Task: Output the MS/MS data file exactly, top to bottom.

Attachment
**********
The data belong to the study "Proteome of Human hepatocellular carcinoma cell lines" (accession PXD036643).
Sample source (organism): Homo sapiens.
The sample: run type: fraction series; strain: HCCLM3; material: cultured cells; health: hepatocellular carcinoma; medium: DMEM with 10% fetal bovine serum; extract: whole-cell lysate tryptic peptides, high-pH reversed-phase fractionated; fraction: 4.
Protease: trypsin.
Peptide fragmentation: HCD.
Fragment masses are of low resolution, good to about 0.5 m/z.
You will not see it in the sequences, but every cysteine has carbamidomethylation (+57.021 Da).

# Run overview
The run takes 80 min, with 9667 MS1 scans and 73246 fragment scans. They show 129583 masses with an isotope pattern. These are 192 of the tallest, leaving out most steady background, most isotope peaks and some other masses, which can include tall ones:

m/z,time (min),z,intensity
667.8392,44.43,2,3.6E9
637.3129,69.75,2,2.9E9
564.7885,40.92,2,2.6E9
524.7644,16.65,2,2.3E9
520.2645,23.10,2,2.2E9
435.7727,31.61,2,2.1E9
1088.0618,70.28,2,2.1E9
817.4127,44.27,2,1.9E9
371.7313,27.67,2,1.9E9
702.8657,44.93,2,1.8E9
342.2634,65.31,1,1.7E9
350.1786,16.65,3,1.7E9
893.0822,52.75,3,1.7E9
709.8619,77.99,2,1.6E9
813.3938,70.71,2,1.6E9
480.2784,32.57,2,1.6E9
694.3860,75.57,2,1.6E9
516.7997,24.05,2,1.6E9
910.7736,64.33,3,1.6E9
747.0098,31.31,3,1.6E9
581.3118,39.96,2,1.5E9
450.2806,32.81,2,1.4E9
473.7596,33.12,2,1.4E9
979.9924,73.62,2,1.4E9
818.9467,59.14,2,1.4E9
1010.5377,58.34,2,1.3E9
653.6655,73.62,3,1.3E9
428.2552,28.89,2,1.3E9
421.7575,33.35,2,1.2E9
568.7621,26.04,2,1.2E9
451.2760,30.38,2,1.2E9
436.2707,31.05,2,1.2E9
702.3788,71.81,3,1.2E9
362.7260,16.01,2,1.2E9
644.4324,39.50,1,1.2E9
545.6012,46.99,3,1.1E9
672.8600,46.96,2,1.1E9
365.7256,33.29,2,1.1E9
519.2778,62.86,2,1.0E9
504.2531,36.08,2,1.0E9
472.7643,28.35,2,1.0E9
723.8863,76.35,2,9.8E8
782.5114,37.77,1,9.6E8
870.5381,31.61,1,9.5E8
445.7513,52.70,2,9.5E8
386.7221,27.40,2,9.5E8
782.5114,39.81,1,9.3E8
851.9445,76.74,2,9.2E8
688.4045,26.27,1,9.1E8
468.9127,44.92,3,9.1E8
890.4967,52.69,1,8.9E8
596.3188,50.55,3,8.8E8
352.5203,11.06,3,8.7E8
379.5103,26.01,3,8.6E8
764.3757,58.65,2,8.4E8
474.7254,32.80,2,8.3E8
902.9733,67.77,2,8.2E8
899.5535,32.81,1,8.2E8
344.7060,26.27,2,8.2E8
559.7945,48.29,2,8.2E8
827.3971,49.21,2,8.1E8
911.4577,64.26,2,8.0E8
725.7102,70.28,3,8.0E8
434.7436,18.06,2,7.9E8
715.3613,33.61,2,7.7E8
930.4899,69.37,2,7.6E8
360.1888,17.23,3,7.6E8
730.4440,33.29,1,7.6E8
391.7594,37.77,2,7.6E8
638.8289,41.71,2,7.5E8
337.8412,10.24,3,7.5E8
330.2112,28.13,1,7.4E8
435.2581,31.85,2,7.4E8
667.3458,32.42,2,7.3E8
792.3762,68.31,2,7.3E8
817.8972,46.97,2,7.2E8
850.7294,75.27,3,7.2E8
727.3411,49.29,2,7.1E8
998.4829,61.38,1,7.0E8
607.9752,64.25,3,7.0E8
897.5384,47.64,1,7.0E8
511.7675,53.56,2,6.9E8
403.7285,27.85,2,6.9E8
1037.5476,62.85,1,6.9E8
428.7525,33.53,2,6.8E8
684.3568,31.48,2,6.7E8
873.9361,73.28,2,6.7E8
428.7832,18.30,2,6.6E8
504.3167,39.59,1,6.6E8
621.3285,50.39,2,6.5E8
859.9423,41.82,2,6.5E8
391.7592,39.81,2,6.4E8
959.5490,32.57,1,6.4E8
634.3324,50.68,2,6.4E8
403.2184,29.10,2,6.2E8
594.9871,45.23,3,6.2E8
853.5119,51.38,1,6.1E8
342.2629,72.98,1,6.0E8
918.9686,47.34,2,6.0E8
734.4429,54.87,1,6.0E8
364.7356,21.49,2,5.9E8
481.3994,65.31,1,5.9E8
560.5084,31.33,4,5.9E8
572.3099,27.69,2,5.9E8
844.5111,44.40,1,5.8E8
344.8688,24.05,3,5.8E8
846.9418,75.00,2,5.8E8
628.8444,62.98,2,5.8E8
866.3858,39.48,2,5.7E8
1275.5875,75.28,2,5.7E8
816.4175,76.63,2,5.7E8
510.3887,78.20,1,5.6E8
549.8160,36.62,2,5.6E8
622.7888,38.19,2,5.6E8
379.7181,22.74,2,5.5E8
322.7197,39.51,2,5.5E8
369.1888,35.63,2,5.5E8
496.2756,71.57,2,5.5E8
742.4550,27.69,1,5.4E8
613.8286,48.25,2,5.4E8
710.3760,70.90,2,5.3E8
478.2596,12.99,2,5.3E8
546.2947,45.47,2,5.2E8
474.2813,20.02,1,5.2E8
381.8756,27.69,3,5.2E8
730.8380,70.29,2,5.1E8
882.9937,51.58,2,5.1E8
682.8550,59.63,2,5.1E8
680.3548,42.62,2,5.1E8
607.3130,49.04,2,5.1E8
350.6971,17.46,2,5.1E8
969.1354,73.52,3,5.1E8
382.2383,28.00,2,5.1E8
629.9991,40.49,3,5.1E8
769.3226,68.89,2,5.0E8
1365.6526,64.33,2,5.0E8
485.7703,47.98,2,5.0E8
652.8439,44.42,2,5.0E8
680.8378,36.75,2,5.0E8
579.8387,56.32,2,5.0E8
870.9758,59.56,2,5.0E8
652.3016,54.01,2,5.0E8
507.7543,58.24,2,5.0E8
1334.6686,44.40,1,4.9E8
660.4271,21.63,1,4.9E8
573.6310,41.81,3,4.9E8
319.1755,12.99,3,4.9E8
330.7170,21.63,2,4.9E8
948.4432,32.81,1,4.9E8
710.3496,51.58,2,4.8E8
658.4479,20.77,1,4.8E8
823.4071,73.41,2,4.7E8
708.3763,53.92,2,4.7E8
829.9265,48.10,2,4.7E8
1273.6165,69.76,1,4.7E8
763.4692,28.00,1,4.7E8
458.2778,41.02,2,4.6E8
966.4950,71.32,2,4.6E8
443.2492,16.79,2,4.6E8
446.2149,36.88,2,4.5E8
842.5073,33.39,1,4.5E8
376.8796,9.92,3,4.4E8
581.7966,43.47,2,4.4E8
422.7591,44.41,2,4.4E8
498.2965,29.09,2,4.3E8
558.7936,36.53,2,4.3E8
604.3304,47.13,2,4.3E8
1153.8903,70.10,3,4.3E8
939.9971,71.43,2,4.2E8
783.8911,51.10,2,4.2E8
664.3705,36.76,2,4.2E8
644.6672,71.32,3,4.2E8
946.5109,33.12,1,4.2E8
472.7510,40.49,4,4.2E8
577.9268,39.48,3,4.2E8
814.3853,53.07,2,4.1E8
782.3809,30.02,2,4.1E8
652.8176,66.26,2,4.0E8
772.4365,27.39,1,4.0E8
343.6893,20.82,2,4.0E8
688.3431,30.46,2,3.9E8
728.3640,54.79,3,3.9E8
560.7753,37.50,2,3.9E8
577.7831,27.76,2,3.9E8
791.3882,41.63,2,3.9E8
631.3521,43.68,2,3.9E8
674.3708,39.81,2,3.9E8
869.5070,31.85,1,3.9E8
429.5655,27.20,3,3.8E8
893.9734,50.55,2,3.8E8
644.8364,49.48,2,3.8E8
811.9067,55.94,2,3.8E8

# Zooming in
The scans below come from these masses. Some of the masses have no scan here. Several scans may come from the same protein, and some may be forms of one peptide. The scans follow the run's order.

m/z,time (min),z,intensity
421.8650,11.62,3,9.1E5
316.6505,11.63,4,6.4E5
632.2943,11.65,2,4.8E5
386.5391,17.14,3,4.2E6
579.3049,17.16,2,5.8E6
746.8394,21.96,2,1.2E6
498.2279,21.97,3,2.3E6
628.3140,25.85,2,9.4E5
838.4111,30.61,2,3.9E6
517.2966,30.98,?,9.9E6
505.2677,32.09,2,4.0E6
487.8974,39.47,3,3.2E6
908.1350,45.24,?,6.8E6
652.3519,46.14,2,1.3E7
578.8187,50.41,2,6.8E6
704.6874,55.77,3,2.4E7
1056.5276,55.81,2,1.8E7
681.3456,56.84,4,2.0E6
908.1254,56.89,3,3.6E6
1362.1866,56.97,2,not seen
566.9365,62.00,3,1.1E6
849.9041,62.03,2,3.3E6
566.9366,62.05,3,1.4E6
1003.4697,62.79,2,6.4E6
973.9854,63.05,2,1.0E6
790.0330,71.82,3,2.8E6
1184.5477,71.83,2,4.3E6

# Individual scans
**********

The data belong to the study "Proteome of Human hepatocellular carcinoma cell lines" (accession PXD036643).
Sample source (organism): Homo sapiens.
The sample: run type: fraction series; strain: HCCLM3; material: cultured cells; health: hepatocellular carcinoma; medium: DMEM with 10% fetal bovine serum; extract: whole-cell lysate tryptic peptides, high-pH reversed-phase fractionated; fraction: 4.
Protease: trypsin.
Peptide fragmentation: HCD.
Fragment masses are of low resolution, good to about 0.5 m/z.
You will not see it in the sequences, but every cysteine has carbamidomethylation (+57.021 Da).

# Run overview
The run takes 80 min, with 9667 MS1 scans and 73246 fragment scans. They show 129583 masses with an isotope pattern. These are 192 of the tallest, leaving out most steady background, most isotope peaks and some other masses, which can include tall ones:

m/z,time (min),z,intensity
667.8392,44.43,2,3.6E9
637.3129,69.75,2,2.9E9
564.7885,40.92,2,2.6E9
524.7644,16.65,2,2.3E9
520.2645,23.10,2,2.2E9
435.7727,31.61,2,2.1E9
1088.0618,70.28,2,2.1E9
817.4127,44.27,2,1.9E9
371.7313,27.67,2,1.9E9
702.8657,44.93,2,1.8E9
342.2634,65.31,1,1.7E9
350.1786,16.65,3,1.7E9
893.0822,52.75,3,1.7E9
709.8619,77.99,2,1.6E9
813.3938,70.71,2,1.6E9
480.2784,32.57,2,1.6E9
694.3860,75.57,2,1.6E9
516.7997,24.05,2,1.6E9
910.7736,64.33,3,1.6E9
747.0098,31.31,3,1.6E9
581.3118,39.96,2,1.5E9
450.2806,32.81,2,1.4E9
473.7596,33.12,2,1.4E9
979.9924,73.62,2,1.4E9
818.9467,59.14,2,1.4E9
1010.5377,58.34,2,1.3E9
653.6655,73.62,3,1.3E9
428.2552,28.89,2,1.3E9
421.7575,33.35,2,1.2E9
568.7621,26.04,2,1.2E9
451.2760,30.38,2,1.2E9
436.2707,31.05,2,1.2E9
702.3788,71.81,3,1.2E9
362.7260,16.01,2,1.2E9
644.4324,39.50,1,1.2E9
545.6012,46.99,3,1.1E9
672.8600,46.96,2,1.1E9
365.7256,33.29,2,1.1E9
519.2778,62.86,2,1.0E9
504.2531,36.08,2,1.0E9
472.7643,28.35,2,1.0E9
723.8863,76.35,2,9.8E8
782.5114,37.77,1,9.6E8
870.5381,31.61,1,9.5E8
445.7513,52.70,2,9.5E8
386.7221,27.40,2,9.5E8
782.5114,39.81,1,9.3E8
851.9445,76.74,2,9.2E8
688.4045,26.27,1,9.1E8
468.9127,44.92,3,9.1E8
890.4967,52.69,1,8.9E8
596.3188,50.55,3,8.8E8
352.5203,11.06,3,8.7E8
379.5103,26.01,3,8.6E8
764.3757,58.65,2,8.4E8
474.7254,32.80,2,8.3E8
902.9733,67.77,2,8.2E8
899.5535,32.81,1,8.2E8
344.7060,26.27,2,8.2E8
559.7945,48.29,2,8.2E8
827.3971,49.21,2,8.1E8
911.4577,64.26,2,8.0E8
725.7102,70.28,3,8.0E8
434.7436,18.06,2,7.9E8
715.3613,33.61,2,7.7E8
930.4899,69.37,2,7.6E8
360.1888,17.23,3,7.6E8
730.4440,33.29,1,7.6E8
391.7594,37.77,2,7.6E8
638.8289,41.71,2,7.5E8
337.8412,10.24,3,7.5E8
330.2112,28.13,1,7.4E8
435.2581,31.85,2,7.4E8
667.3458,32.42,2,7.3E8
792.3762,68.31,2,7.3E8
817.8972,46.97,2,7.2E8
850.7294,75.27,3,7.2E8
727.3411,49.29,2,7.1E8
998.4829,61.38,1,7.0E8
607.9752,64.25,3,7.0E8
897.5384,47.64,1,7.0E8
511.7675,53.56,2,6.9E8
403.7285,27.85,2,6.9E8
1037.5476,62.85,1,6.9E8
428.7525,33.53,2,6.8E8
684.3568,31.48,2,6.7E8
873.9361,73.28,2,6.7E8
428.7832,18.30,2,6.6E8
504.3167,39.59,1,6.6E8
621.3285,50.39,2,6.5E8
859.9423,41.82,2,6.5E8
391.7592,39.81,2,6.4E8
959.5490,32.57,1,6.4E8
634.3324,50.68,2,6.4E8
403.2184,29.10,2,6.2E8
594.9871,45.23,3,6.2E8
853.5119,51.38,1,6.1E8
342.2629,72.98,1,6.0E8
918.9686,47.34,2,6.0E8
734.4429,54.87,1,6.0E8
364.7356,21.49,2,5.9E8
481.3994,65.31,1,5.9E8
560.5084,31.33,4,5.9E8
572.3099,27.69,2,5.9E8
844.5111,44.40,1,5.8E8
344.8688,24.05,3,5.8E8
846.9418,75.00,2,5.8E8
628.8444,62.98,2,5.8E8
866.3858,39.48,2,5.7E8
1275.5875,75.28,2,5.7E8
816.4175,76.63,2,5.7E8
510.3887,78.20,1,5.6E8
549.8160,36.62,2,5.6E8
622.7888,38.19,2,5.6E8
379.7181,22.74,2,5.5E8
322.7197,39.51,2,5.5E8
369.1888,35.63,2,5.5E8
496.2756,71.57,2,5.5E8
742.4550,27.69,1,5.4E8
613.8286,48.25,2,5.4E8
710.3760,70.90,2,5.3E8
478.2596,12.99,2,5.3E8
546.2947,45.47,2,5.2E8
474.2813,20.02,1,5.2E8
381.8756,27.69,3,5.2E8
730.8380,70.29,2,5.1E8
882.9937,51.58,2,5.1E8
682.8550,59.63,2,5.1E8
680.3548,42.62,2,5.1E8
607.3130,49.04,2,5.1E8
350.6971,17.46,2,5.1E8
969.1354,73.52,3,5.1E8
382.2383,28.00,2,5.1E8
629.9991,40.49,3,5.1E8
769.3226,68.89,2,5.0E8
1365.6526,64.33,2,5.0E8
485.7703,47.98,2,5.0E8
652.8439,44.42,2,5.0E8
680.8378,36.75,2,5.0E8
579.8387,56.32,2,5.0E8
870.9758,59.56,2,5.0E8
652.3016,54.01,2,5.0E8
507.7543,58.24,2,5.0E8
1334.6686,44.40,1,4.9E8
660.4271,21.63,1,4.9E8
573.6310,41.81,3,4.9E8
319.1755,12.99,3,4.9E8
330.7170,21.63,2,4.9E8
948.4432,32.81,1,4.9E8
710.3496,51.58,2,4.8E8
658.4479,20.77,1,4.8E8
823.4071,73.41,2,4.7E8
708.3763,53.92,2,4.7E8
829.9265,48.10,2,4.7E8
1273.6165,69.76,1,4.7E8
763.4692,28.00,1,4.7E8
458.2778,41.02,2,4.6E8
966.4950,71.32,2,4.6E8
443.2492,16.79,2,4.6E8
446.2149,36.88,2,4.5E8
842.5073,33.39,1,4.5E8
376.8796,9.92,3,4.4E8
581.7966,43.47,2,4.4E8
422.7591,44.41,2,4.4E8
498.2965,29.09,2,4.3E8
558.7936,36.53,2,4.3E8
604.3304,47.13,2,4.3E8
1153.8903,70.10,3,4.3E8
939.9971,71.43,2,4.2E8
783.8911,51.10,2,4.2E8
664.3705,36.76,2,4.2E8
644.6672,71.32,3,4.2E8
946.5109,33.12,1,4.2E8
472.7510,40.49,4,4.2E8
577.9268,39.48,3,4.2E8
814.3853,53.07,2,4.1E8
782.3809,30.02,2,4.1E8
652.8176,66.26,2,4.0E8
772.4365,27.39,1,4.0E8
343.6893,20.82,2,4.0E8
688.3431,30.46,2,3.9E8
728.3640,54.79,3,3.9E8
560.7753,37.50,2,3.9E8
577.7831,27.76,2,3.9E8
791.3882,41.63,2,3.9E8
631.3521,43.68,2,3.9E8
674.3708,39.81,2,3.9E8
869.5070,31.85,1,3.9E8
429.5655,27.20,3,3.8E8
893.9734,50.55,2,3.8E8
644.8364,49.48,2,3.8E8
811.9067,55.94,2,3.8E8

# Zooming in
The scans below come from these masses. Some of the masses have no scan here. Several scans may come from the same protein, and some may be forms of one peptide. The scans follow the run's order.

m/z,time (min),z,intensity
421.8650,11.62,3,9.1E5
316.6505,11.63,4,6.4E5
632.2943,11.65,2,4.8E5
386.5391,17.14,3,4.2E6
579.3049,17.16,2,5.8E6
746.8394,21.96,2,1.2E6
498.2279,21.97,3,2.3E6
628.3140,25.85,2,9.4E5
838.4111,30.61,2,3.9E6
517.2966,30.98,?,9.9E6
505.2677,32.09,2,4.0E6
487.8974,39.47,3,3.2E6
908.1350,45.24,?,6.8E6
652.3519,46.14,2,1.3E7
578.8187,50.41,2,6.8E6
704.6874,55.77,3,2.4E7
1056.5276,55.81,2,1.8E7
681.3456,56.84,4,2.0E6
908.1254,56.89,3,3.6E6
1362.1866,56.97,2,not seen
566.9365,62.00,3,1.1E6
849.9041,62.03,2,3.3E6
566.9366,62.05,3,1.4E6
1003.4697,62.79,2,6.4E6
973.9854,63.05,2,1.0E6
790.0330,71.82,3,2.8E6
1184.5477,71.83,2,4.3E6

# Individual scans